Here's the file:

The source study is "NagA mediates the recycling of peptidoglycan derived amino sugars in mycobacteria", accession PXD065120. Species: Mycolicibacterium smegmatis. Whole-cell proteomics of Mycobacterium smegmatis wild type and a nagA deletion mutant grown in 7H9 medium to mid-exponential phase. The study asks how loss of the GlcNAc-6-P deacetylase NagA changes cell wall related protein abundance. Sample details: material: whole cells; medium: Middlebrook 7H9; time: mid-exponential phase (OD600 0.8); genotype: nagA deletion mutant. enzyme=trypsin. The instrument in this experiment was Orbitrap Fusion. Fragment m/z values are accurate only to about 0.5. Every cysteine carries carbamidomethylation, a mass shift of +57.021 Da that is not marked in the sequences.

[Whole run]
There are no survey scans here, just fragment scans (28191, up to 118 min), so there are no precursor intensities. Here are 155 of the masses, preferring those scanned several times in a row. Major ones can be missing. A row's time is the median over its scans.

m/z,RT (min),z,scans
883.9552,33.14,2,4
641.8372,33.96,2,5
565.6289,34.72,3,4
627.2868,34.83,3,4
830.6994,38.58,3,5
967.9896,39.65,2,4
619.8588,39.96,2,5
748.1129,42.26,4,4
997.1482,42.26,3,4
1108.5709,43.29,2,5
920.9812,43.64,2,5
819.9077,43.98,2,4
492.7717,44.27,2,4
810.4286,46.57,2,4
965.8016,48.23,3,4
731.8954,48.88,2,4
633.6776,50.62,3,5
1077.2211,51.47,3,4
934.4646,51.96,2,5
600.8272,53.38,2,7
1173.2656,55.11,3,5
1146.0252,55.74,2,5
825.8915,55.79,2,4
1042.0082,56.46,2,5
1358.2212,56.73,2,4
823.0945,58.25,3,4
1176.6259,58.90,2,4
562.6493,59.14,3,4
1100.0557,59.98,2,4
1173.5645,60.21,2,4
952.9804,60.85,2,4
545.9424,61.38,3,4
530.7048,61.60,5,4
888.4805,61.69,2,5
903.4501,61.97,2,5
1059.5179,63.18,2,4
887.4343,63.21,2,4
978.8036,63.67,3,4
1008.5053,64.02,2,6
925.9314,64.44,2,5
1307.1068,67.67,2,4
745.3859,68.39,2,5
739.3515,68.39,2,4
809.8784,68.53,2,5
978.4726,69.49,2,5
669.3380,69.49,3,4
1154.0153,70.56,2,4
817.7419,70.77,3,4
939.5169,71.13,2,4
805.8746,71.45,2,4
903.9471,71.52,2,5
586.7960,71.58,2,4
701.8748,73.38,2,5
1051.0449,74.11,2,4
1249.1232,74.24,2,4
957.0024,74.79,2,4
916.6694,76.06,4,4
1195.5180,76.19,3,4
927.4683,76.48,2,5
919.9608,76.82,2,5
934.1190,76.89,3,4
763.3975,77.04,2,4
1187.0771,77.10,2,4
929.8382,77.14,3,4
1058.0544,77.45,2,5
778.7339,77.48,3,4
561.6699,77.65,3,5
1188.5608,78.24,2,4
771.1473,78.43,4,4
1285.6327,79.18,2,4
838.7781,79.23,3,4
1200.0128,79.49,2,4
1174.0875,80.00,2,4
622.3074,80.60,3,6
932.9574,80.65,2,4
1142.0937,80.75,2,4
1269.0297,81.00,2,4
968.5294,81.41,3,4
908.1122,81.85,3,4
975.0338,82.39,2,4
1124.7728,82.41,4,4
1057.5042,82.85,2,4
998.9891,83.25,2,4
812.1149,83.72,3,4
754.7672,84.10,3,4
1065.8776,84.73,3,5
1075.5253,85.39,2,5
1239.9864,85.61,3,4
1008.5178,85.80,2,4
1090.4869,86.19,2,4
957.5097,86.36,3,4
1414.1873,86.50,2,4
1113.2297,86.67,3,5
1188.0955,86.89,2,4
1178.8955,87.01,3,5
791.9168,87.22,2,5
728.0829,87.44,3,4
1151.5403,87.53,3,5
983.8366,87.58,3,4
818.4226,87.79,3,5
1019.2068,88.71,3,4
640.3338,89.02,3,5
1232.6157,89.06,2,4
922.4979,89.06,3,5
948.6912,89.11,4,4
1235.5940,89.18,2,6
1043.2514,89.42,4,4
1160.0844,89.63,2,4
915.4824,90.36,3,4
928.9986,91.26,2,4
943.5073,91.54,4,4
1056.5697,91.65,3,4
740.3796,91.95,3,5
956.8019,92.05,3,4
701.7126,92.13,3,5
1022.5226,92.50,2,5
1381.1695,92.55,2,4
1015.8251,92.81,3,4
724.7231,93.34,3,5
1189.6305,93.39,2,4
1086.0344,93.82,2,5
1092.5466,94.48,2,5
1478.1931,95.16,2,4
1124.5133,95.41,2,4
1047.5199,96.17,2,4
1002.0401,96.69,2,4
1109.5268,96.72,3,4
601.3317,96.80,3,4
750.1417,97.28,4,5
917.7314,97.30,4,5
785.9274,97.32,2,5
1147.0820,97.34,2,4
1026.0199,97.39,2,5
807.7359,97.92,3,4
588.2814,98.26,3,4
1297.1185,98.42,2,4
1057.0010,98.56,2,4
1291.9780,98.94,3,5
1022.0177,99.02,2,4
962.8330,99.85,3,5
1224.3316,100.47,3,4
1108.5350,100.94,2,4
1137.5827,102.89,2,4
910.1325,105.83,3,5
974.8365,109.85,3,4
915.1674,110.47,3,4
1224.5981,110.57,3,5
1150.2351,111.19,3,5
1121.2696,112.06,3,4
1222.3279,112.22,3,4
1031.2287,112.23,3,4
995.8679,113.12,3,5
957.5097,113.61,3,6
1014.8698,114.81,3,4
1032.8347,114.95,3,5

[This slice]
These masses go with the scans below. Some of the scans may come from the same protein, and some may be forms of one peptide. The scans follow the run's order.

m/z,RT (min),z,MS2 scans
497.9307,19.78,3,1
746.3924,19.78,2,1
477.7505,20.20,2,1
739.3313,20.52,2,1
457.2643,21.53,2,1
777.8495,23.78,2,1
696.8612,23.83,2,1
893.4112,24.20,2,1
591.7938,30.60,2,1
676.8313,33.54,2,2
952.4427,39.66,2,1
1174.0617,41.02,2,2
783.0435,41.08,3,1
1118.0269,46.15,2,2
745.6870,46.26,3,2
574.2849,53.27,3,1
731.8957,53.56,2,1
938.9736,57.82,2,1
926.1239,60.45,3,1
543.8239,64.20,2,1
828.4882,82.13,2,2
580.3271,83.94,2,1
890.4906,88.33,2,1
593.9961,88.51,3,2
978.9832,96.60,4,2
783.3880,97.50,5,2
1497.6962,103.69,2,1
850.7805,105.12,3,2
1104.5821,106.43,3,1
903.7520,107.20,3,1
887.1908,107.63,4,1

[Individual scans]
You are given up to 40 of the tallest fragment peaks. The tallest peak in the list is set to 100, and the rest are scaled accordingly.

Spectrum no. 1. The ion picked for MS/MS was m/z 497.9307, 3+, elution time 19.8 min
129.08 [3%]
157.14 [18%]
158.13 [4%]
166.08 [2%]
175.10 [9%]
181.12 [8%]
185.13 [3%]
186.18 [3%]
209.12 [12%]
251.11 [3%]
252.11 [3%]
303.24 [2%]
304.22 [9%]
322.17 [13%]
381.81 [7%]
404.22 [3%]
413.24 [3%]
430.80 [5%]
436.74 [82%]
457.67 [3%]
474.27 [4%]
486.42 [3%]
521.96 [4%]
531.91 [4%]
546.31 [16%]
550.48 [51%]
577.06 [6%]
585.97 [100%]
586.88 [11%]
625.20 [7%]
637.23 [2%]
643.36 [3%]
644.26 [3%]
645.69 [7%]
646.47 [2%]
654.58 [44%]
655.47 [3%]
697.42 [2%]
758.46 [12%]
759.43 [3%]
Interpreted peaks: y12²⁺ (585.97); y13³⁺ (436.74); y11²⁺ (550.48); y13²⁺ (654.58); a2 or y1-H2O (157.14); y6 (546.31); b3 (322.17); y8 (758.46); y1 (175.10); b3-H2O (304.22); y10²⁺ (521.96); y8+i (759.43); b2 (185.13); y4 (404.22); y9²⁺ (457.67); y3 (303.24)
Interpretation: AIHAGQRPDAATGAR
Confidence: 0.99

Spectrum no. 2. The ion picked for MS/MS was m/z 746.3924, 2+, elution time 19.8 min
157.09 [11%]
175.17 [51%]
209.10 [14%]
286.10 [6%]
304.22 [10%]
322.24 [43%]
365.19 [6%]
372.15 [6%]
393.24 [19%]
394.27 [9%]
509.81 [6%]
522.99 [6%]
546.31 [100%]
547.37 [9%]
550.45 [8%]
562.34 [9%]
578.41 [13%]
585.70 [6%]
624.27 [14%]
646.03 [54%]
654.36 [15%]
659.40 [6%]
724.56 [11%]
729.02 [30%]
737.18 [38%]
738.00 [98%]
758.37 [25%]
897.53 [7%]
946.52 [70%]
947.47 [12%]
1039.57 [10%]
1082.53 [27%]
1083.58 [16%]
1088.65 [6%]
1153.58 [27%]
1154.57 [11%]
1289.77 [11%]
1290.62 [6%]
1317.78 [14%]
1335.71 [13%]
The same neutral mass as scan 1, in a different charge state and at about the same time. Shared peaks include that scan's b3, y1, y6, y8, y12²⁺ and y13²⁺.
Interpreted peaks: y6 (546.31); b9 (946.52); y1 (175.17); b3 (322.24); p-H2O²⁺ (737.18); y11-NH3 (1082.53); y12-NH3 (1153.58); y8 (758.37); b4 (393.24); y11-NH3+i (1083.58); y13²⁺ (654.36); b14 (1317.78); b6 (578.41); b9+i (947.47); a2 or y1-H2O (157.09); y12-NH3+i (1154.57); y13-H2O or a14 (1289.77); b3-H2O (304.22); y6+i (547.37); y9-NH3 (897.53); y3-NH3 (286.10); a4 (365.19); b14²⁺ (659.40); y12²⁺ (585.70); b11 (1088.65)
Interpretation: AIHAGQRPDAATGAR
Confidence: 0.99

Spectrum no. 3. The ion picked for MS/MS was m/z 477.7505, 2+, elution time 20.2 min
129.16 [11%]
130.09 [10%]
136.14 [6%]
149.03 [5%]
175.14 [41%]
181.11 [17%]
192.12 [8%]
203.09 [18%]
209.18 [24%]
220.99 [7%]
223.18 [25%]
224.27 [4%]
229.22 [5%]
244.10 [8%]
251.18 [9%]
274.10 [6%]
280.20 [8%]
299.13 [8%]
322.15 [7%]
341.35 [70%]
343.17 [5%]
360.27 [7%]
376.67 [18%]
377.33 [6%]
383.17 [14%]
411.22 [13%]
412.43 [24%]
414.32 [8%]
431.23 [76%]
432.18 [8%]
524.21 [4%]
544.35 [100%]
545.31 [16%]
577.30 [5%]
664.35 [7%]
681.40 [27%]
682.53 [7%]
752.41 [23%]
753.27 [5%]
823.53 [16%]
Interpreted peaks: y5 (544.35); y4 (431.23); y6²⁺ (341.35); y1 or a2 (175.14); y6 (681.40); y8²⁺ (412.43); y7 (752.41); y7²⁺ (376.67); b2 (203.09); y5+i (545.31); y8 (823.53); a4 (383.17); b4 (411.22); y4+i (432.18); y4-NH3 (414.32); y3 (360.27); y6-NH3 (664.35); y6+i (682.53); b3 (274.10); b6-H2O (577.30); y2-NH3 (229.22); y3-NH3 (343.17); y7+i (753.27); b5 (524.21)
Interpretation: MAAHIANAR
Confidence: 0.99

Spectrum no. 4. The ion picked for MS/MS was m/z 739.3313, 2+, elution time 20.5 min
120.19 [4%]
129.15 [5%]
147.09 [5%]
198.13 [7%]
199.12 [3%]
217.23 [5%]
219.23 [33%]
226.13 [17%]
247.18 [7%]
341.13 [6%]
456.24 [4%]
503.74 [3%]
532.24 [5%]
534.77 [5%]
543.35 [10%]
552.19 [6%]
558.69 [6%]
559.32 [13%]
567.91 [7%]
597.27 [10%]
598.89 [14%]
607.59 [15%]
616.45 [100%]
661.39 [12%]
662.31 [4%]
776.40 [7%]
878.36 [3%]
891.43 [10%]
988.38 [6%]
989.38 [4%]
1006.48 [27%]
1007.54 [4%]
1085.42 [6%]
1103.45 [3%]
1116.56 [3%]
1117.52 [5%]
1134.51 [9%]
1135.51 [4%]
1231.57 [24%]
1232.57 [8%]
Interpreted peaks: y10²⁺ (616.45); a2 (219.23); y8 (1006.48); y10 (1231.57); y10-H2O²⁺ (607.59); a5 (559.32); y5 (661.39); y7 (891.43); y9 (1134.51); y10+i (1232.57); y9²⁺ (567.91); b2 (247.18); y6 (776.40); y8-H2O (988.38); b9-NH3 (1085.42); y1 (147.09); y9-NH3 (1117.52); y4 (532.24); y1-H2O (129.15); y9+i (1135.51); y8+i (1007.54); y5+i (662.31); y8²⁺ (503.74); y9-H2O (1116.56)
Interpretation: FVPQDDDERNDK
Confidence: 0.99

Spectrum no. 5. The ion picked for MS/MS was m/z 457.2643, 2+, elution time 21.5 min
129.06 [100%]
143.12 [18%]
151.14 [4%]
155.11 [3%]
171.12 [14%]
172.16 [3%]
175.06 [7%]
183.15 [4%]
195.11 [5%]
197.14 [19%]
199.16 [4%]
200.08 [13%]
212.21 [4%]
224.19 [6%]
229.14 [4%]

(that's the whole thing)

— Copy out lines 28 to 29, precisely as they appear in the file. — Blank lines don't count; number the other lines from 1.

1042.0082,56.46,2,5
1358.2212,56.73,2,4